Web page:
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Cyberterrorism is on the rise. These California students are learning how to fight it

Camp San Luis Obispo hosts the 2017 Cyber Innovation Challenge

Sixteen teams made up of high school students from across California, including Cambria and San Luis Obispo, got first-hand experience investigating a mock cyber-attack on Saturday, July 24, 2017, at the 2017 Cyber Innovation Challenge at Camp San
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Sixteen teams made up of high school students from across California, including Cambria and San Luis Obispo, got first-hand experience investigating a mock cyber-attack on Saturday, July 24, 2017, at the 2017 Cyber Innovation Challenge at Camp San

High school students from across California, including Cambria and San Luis Obispo, received firsthand experience investigating a cyber attack Saturday — albeit a fake one.

The competition-like setting saw 16 teams — from the Central Coast to the Silicon Valley — compete at 2017 Cyber Innovation Challenge, hosted at the new California Cyber Training Complex at Camp San Luis.

It seemed especially prescient considering the fresh revelation that San Luis Obispo County was a target of the real thing on Election Day.

“We need to make sure we have a pipeline (of skilled cybersecurity experts), that’s why we’re part of this,” said Sid Voorakkara, a representative with the Governer’s Office, who was on hand Saturday to observe.

The challenge is a joint venture between Cal Poly and the Governor’s Office of Business and Economic Development, with both law enforcement and military partners participating. Voorakkara said it was heartening to see teams compete not just from high tech hubs like Silicon Valley, but from more rural parts of the state as well.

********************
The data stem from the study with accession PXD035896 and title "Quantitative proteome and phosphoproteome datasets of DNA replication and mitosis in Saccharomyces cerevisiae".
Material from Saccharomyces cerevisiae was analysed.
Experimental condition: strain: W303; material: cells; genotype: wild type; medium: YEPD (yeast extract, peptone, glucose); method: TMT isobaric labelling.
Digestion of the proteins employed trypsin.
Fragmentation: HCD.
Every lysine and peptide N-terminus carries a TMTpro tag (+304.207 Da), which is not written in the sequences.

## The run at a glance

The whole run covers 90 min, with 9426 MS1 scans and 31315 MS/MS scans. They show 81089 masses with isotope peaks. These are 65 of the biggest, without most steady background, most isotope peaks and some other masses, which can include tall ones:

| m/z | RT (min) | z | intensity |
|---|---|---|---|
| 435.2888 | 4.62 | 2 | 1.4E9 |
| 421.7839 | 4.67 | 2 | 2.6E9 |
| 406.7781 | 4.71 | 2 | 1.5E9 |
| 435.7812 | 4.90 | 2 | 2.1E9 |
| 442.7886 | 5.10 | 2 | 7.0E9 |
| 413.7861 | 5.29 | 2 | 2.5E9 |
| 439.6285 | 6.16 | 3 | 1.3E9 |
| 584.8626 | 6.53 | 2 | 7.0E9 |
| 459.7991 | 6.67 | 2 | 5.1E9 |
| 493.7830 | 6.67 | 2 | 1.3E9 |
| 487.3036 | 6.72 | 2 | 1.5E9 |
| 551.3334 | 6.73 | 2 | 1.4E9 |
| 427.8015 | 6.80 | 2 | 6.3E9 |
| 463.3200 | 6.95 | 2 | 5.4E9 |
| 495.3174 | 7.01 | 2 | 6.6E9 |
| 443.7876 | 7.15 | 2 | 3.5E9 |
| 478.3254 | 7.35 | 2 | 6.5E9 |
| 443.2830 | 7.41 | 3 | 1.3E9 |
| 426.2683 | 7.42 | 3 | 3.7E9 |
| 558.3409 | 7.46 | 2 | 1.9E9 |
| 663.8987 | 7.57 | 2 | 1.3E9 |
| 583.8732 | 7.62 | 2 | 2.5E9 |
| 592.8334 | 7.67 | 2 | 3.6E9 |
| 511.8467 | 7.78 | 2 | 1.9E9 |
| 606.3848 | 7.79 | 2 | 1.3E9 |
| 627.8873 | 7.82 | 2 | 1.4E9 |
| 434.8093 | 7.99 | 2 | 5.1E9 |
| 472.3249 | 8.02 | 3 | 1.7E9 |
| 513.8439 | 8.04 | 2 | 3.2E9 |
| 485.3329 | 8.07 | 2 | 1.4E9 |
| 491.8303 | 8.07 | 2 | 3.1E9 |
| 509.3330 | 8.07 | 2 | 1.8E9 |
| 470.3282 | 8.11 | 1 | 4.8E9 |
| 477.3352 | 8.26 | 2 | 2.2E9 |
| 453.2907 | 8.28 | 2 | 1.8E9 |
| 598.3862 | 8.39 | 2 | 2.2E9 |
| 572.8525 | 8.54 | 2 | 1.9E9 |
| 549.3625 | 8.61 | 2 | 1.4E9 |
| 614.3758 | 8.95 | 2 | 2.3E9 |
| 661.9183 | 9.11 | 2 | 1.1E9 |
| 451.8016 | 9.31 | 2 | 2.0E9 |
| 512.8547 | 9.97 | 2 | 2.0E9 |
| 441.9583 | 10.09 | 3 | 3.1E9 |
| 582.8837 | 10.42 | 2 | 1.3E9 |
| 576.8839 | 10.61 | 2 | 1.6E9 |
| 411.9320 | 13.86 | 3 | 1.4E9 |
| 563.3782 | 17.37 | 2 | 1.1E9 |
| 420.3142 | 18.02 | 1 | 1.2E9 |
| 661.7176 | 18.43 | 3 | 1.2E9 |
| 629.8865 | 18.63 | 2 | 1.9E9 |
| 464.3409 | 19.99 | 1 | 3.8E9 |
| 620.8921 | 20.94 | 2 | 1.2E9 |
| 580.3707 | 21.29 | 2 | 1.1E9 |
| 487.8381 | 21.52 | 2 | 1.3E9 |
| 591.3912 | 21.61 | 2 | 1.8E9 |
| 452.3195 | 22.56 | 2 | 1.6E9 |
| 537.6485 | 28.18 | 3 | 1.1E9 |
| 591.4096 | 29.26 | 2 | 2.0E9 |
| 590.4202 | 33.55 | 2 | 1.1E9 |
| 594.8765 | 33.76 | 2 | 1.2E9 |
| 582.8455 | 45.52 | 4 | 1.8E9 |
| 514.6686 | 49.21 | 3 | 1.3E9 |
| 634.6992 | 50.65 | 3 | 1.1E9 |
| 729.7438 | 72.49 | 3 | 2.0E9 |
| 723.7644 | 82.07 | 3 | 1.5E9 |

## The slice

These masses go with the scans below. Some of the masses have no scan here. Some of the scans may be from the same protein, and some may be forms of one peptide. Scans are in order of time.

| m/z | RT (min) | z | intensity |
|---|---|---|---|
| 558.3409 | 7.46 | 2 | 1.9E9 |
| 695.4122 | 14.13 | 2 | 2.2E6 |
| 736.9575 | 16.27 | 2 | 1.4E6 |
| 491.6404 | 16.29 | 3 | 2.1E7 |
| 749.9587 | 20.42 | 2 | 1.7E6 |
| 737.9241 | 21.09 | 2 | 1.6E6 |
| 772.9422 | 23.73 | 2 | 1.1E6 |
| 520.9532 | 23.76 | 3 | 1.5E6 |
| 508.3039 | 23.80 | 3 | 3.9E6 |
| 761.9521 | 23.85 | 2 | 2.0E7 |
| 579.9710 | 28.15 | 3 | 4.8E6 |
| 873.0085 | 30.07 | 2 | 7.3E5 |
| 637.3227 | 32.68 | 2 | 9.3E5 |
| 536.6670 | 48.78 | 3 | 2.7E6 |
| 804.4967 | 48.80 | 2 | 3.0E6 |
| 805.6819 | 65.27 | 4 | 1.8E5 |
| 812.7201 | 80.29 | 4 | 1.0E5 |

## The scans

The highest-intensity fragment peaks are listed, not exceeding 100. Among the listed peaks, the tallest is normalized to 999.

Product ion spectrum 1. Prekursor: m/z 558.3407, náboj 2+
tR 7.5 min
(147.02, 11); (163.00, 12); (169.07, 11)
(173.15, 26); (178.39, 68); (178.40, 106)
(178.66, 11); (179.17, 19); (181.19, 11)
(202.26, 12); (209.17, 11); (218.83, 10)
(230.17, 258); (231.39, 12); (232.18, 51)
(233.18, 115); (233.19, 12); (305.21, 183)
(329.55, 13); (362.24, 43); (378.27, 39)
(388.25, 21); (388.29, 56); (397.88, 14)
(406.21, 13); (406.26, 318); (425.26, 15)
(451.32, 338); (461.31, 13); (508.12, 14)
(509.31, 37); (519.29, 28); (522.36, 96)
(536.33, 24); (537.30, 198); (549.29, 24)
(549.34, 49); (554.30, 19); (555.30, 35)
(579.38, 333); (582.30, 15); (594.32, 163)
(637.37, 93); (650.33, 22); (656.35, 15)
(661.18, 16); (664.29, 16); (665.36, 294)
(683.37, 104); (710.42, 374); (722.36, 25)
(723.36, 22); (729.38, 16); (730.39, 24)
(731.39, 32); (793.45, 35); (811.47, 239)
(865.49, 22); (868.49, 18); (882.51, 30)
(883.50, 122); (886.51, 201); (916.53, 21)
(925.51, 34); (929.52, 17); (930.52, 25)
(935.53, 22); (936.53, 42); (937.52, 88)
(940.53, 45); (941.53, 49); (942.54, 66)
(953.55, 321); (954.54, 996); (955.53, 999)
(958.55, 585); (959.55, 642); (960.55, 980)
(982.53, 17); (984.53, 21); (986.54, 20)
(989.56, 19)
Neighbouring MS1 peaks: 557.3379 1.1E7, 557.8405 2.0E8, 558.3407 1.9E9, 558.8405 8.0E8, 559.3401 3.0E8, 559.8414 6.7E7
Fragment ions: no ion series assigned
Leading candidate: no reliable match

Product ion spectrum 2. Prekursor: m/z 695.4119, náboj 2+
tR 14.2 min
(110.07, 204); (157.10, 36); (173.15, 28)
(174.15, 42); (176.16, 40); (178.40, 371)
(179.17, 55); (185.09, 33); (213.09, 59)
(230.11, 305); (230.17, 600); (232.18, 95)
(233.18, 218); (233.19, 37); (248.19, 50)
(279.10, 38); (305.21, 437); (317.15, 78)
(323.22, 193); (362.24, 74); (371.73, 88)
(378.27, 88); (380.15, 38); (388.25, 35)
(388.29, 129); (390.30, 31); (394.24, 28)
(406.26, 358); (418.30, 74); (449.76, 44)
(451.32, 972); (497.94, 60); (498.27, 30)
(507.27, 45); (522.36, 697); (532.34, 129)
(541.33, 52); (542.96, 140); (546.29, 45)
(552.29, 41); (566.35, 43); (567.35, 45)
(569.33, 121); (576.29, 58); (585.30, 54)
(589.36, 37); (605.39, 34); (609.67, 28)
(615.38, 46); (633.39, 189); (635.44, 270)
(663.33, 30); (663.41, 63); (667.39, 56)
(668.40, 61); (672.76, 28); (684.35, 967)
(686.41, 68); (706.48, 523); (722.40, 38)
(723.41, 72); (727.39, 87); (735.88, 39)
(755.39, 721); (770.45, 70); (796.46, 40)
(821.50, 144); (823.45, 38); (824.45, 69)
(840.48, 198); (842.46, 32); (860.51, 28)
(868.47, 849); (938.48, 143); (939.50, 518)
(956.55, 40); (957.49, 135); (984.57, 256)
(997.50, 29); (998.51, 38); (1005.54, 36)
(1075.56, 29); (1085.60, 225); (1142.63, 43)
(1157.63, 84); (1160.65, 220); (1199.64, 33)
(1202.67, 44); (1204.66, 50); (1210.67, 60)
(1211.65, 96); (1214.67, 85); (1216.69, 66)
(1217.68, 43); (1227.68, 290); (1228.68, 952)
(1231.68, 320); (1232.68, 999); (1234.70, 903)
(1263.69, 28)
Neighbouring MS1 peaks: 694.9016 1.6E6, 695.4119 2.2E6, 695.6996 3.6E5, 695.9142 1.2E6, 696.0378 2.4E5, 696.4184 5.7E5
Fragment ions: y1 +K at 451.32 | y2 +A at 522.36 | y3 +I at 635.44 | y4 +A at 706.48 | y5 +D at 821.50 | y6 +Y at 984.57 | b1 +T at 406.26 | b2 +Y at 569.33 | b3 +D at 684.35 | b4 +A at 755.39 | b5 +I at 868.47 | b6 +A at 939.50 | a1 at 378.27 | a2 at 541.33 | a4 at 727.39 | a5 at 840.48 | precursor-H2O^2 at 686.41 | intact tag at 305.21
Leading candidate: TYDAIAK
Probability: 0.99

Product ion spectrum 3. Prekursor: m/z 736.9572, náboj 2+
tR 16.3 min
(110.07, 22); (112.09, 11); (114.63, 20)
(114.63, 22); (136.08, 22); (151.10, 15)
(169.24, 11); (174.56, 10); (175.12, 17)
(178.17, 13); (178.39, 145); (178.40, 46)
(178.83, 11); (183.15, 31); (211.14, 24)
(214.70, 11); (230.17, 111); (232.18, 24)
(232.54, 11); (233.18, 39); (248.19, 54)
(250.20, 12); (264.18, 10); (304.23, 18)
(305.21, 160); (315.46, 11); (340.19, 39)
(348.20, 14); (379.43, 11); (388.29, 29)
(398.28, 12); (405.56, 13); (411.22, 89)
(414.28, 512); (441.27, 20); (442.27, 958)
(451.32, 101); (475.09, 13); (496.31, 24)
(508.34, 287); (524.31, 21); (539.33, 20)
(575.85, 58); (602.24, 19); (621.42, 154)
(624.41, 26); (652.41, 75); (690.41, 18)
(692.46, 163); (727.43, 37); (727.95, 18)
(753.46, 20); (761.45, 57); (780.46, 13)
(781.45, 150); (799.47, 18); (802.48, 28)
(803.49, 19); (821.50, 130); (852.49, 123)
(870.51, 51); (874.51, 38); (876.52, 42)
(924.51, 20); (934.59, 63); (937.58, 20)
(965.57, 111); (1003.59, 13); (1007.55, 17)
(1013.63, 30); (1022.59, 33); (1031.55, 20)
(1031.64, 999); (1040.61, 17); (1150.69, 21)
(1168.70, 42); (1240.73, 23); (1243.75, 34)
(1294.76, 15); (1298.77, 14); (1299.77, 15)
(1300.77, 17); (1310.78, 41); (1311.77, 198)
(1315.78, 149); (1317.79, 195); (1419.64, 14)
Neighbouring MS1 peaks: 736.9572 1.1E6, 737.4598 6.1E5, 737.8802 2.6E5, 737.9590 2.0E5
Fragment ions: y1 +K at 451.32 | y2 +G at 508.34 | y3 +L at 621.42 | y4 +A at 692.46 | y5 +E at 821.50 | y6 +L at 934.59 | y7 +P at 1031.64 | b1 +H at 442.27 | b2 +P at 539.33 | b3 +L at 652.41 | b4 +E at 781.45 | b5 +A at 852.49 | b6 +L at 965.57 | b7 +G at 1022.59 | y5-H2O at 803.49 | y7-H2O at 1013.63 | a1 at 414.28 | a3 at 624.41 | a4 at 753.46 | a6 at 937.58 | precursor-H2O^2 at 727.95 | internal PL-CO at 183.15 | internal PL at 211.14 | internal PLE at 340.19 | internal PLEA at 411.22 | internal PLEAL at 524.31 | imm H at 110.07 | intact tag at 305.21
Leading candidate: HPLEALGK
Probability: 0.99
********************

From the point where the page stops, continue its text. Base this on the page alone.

Students took part in two exercises, including one that simulated an investigation into a cyber-attack plot in which students searched “suspect” vehicles for for both physical and digital evidence.

Cal Poly professor John Oliver, one of the exercise supervisors, urged students to take care with the brand new vehicles, on loan from Rancho Grande Motors, and to wear gloves while rummaging through them.

“Please, please don’t scratch or ding it. It’s me on the line here,” Oliver said.

As part of the exercise, each team had to secure a warrant to search a preassigned vehicle. The vehicles contained an assortment of evidence, and students sorted through empty soft drink bottles, table lamps and even copies of The Tribune, collecting what they found in banker’s boxes for later processing.

Though the exercise began Saturday afternoon, students were expected to work well into the night putting together an investigation timeline, which they were to present for judging Sunday.

Soon-to-be junior Ameerah Shawabkeh, 14, was a member of a team from Canyon Springs and Valley View high schools from the Moreno Valley Unified School District, one of two all-girl teams competing. She said it was her first time at the competition and that she was exciting by the learning opportunity it provided.

“I want to excel in this field,” she said, adding that she hoped to pursue a career in cyber forensics.

Andrew Sheeler: 805-781-7929, @andrewsheeler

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